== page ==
# Sum of the diameters of the incircle and excircle is congruent to the sum of the segments of the altitudes from the orthocenter to the vertices.

The problem is from Kiselev's Geometry Exercise 587:

Prove that in a scalene triangle, the sum of the diameters of the inscribed and circumscribed circle is congruent to the sum of the segments of the altitudes from the orthocenter to the vertices.

Here is what I have tried: let $$a, b, c$$ be its sides, $$r$$ be the radius of the incircle, $$R$$ be that of the excircle, $$h_a$$ be the altitude perpendicular to $$a$$, $$h_a'$$ be the segment of $$h_a$$ from the orthocenter to $$A$$, the vertex on the other side of $$a$$. Let $$S$$ be the area of the triangle. Then

$$\displaystyle\frac{a+b+c}{2}r = \frac{abc}{4R} = \frac{a}{2}h_a = \frac{b}{2}h_b = \frac{c}{2}h_c$$

From the previous exercise 585, we also have $$\frac{1}{h_a} + \frac{1}{h_b} + \frac{1}{h_c} = \frac{1}{r}$$, although I am not sure whether it will be useful.

Then I tried to prove it algebraically by using the formulas above, but it became very complex and I could not reduce the sum on the right side into the sum of the diameters of the incircle and the excircle.

Any help would be greatly appreciated.

If you take the midpoints of $$AB,BC$$ and $$AC$$ to be $$M_3,M_1$$ and $$M_2$$, then $$AH$$ is twice as long as $$OM_1$$ and the same goes for the rest; $$OM_1=R\cos A$$.

Now, what you have to prove is that $$R(\cos A+\cos B+\cos C)=r+R$$, which is the same as $$\cos A+\cos B+\cos C=1+\frac{r}{R}$$ and that is a well known equality.

• Thank you for your help. I was able to understand the first part using Euler line (it is not in my book but I learned it through one of the exercises), but I am not sure if it is the standard way of deriving that $AH$ is twice as long as $OM1$ (is Euler line overkill?) As for the second one, I think understanding it as a corollary of Carnot's theorem as in here is the best idea. Do you have any opinion or idea on these topics to help me further? Jul 30, 2020 at 12:58
• Well, actually Carnot's theorem directly proves this. Jul 30, 2020 at 13:04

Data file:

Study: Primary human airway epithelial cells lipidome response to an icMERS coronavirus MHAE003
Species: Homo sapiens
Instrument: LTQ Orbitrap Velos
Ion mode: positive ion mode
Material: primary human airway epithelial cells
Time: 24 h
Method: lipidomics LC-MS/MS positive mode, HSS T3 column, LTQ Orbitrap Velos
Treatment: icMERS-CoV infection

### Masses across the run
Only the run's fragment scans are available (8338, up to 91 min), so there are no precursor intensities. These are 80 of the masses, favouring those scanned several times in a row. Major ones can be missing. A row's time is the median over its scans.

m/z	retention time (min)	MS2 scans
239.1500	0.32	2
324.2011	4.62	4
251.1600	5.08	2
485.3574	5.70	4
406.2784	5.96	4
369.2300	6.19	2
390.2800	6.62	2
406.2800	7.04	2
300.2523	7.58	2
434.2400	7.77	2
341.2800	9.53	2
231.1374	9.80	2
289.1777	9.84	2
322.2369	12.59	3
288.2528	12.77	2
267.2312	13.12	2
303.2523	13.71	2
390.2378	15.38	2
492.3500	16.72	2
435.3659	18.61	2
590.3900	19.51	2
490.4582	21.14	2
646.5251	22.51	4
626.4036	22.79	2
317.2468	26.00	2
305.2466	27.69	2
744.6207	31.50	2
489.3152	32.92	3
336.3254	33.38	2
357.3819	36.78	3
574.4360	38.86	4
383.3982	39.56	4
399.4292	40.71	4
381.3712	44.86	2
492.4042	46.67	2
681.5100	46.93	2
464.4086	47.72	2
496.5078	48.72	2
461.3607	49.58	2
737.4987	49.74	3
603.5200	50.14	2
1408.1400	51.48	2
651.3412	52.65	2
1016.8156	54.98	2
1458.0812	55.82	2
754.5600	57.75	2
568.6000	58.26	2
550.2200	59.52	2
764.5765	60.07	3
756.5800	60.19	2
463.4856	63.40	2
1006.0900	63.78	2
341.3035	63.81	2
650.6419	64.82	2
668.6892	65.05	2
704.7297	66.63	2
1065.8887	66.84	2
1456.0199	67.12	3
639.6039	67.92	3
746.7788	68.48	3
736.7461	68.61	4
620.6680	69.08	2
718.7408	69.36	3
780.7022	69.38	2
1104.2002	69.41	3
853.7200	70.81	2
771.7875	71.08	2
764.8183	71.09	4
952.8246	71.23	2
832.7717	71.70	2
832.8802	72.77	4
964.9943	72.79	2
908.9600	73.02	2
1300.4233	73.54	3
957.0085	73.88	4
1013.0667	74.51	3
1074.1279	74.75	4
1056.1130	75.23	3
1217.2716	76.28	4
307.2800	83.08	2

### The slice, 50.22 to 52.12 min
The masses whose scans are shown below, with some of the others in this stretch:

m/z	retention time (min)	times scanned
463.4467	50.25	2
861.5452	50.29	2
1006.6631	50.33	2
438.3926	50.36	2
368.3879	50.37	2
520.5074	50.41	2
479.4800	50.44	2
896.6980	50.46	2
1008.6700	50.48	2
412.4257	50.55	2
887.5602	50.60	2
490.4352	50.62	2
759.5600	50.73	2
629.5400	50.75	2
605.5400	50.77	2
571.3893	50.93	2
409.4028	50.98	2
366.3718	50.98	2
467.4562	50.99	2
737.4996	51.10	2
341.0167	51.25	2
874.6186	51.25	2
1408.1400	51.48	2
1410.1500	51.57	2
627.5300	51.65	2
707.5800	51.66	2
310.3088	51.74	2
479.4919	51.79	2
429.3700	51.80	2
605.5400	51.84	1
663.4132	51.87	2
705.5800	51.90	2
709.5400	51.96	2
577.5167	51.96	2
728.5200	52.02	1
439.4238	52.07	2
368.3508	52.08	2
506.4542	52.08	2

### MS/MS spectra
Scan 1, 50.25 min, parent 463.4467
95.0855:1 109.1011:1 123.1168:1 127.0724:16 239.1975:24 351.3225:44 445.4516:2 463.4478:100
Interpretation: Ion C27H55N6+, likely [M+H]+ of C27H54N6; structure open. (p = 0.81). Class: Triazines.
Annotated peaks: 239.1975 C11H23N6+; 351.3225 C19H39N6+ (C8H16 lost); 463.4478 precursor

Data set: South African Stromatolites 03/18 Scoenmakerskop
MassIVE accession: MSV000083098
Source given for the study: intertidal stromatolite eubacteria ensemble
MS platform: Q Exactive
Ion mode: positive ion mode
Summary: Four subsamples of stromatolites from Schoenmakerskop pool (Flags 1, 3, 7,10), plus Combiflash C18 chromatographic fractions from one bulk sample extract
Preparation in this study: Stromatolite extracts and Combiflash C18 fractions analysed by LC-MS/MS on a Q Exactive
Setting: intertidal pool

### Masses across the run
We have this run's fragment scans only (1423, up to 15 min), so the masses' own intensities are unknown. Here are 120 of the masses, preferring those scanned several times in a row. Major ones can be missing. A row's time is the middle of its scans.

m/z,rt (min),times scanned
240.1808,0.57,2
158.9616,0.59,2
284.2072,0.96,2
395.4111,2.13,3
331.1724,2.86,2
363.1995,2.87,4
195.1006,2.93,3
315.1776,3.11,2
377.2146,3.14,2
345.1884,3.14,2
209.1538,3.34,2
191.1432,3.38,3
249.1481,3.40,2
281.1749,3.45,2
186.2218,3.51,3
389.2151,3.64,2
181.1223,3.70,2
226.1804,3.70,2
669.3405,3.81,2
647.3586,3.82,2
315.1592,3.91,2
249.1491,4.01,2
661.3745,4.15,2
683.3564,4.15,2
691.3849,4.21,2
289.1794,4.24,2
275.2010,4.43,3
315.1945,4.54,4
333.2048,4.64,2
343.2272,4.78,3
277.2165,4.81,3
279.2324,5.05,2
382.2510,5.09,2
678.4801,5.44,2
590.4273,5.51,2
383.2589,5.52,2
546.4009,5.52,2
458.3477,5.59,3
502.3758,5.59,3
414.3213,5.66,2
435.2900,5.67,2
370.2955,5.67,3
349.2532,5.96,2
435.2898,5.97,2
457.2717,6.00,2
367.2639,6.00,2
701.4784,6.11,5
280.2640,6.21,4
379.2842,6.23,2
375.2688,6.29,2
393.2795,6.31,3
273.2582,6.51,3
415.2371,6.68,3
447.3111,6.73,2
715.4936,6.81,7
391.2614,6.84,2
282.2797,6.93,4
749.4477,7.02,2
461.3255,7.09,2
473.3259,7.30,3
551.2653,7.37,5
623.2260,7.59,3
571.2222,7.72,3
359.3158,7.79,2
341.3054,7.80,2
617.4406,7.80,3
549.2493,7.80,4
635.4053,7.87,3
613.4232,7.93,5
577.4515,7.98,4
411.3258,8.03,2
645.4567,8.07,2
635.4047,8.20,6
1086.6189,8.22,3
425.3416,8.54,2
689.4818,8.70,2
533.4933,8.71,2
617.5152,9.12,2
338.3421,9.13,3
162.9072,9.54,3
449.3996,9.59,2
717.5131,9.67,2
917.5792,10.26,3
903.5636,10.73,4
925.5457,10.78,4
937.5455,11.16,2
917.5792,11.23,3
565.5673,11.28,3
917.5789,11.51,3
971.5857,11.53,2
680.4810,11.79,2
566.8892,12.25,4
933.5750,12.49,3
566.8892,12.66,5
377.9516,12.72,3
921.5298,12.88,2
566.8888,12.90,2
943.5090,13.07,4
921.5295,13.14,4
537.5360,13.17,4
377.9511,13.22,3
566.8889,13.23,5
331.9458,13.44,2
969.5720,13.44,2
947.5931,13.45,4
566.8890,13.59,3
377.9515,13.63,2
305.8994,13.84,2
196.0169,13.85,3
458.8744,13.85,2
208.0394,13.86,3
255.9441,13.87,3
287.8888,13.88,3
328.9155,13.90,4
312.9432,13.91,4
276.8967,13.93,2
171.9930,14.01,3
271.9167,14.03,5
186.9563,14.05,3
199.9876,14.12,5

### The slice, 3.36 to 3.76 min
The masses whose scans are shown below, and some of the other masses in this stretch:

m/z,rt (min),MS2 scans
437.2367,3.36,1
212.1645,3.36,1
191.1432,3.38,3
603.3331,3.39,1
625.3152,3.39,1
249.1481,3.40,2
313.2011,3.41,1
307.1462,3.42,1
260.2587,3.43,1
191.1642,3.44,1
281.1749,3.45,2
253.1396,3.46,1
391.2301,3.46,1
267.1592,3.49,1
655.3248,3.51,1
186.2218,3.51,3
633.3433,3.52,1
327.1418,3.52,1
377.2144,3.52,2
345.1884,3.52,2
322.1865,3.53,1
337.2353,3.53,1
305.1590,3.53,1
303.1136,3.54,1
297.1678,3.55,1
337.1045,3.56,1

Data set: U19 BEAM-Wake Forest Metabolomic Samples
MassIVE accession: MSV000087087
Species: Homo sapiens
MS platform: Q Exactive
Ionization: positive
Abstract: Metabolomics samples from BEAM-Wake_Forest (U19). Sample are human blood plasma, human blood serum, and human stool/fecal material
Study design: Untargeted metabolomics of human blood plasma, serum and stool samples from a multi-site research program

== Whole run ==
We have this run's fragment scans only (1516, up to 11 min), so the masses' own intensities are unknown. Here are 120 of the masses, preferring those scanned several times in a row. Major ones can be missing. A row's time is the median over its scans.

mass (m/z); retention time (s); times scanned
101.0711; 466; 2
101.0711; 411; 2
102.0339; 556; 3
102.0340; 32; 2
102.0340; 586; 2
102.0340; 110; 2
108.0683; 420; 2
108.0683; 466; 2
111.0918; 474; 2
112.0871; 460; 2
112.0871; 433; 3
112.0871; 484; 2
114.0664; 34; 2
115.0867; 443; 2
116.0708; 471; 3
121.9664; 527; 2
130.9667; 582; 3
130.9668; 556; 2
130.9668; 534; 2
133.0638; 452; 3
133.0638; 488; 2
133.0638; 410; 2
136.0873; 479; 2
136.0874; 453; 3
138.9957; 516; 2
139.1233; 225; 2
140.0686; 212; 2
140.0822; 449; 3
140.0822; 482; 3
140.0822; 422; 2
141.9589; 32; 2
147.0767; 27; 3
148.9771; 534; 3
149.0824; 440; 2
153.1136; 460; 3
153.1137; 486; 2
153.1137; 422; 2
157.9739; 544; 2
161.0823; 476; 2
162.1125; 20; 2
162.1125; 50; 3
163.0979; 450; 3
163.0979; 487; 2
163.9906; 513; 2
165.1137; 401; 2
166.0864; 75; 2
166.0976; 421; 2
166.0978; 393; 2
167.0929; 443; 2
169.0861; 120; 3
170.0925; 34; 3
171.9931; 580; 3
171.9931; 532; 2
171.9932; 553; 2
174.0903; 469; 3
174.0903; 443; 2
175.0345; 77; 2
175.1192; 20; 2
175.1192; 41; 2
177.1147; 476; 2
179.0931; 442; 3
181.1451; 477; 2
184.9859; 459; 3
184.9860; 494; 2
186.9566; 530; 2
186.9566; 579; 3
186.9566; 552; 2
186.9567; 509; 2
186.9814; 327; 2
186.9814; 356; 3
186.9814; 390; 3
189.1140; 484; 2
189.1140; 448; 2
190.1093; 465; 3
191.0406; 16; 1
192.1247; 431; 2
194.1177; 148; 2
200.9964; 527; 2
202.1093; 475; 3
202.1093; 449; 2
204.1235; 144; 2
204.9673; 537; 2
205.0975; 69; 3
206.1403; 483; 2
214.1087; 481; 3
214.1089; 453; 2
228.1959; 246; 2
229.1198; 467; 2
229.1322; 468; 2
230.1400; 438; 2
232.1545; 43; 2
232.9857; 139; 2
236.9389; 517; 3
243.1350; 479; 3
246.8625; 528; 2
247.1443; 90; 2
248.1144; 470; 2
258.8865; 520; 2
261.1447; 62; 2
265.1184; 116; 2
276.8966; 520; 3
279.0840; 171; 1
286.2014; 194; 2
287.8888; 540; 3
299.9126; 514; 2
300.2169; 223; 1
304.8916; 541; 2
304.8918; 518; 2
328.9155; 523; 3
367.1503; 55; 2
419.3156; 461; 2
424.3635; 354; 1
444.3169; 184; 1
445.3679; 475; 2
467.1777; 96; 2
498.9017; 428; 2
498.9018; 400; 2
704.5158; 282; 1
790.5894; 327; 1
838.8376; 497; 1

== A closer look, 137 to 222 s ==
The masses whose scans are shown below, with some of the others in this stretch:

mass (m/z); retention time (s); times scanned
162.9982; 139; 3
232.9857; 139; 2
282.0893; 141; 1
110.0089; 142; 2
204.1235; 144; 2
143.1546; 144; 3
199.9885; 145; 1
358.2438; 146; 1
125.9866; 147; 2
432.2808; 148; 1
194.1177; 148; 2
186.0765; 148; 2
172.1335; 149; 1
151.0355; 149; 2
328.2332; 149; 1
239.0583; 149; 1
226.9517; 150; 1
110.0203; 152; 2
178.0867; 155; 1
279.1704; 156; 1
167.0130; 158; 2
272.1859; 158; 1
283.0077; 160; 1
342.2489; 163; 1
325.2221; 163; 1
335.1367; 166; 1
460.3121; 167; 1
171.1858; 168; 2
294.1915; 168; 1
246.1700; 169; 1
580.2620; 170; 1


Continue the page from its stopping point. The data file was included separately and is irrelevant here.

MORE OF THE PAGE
• Another way to solve it is to take the diameter AA0 and then to show that HBA0C is a parallelogram, you have many right angles there and once you have that it is indeed a parallelogram you know that M1 is the midpoint of HA0 and so OM1 is half as long as AH. Jul 30, 2020 at 13:05
• Thank you so much; it took some time, but I was indeed able to prove it by that method as well. Jul 30, 2020 at 13:52

Hint: Let $$H$$ be the orthocenter of $$\triangle ABC$$, then $$HA=2R\cos A$$. Also, use $$\displaystyle\cos A+\cos B+\cos C=1+\frac{r}{R}$$.

In $$\triangle AHL$$, we've \begin{align} \cos(90°-C)&=\frac{AL}{AH}\\ AH&=c\cos A\ \mathrm{cosec} C\tag{\because In \triangle ALB, \displaystyle\cos A=\frac{AL}{AB}}\\ AH&=2R\cos A\tag{\displaystyle\because R=\frac{c}{2\sin C}}\end{align}

Symbols have their usual meaning.

• I have found the proof of the second one, but I was not able to prove $HA=2R \cos A$. Could you help me a bit more on the first part? Jul 30, 2020 at 12:22
• @Taxxi, I've edited the solution. Let me know if there's still any confusion. Jul 30, 2020 at 14:02
• Thank you; this method is really great since no other gadgetry is required. I think in the second line of the proof, $\cos C$ should be $\cos A$ and vice versa for cosec. I just have chosen the other answer while you were editing; hope you will receive more votes afterwards though. Jul 30, 2020 at 14:19
• @Taxxi, yes I corrected it. No worries regarding accepting the answer. :-) Jul 30, 2020 at 14:20
• Thank you for understanding :) btw I think cosecA should be cosec $C$ as well. Jul 30, 2020 at 14:22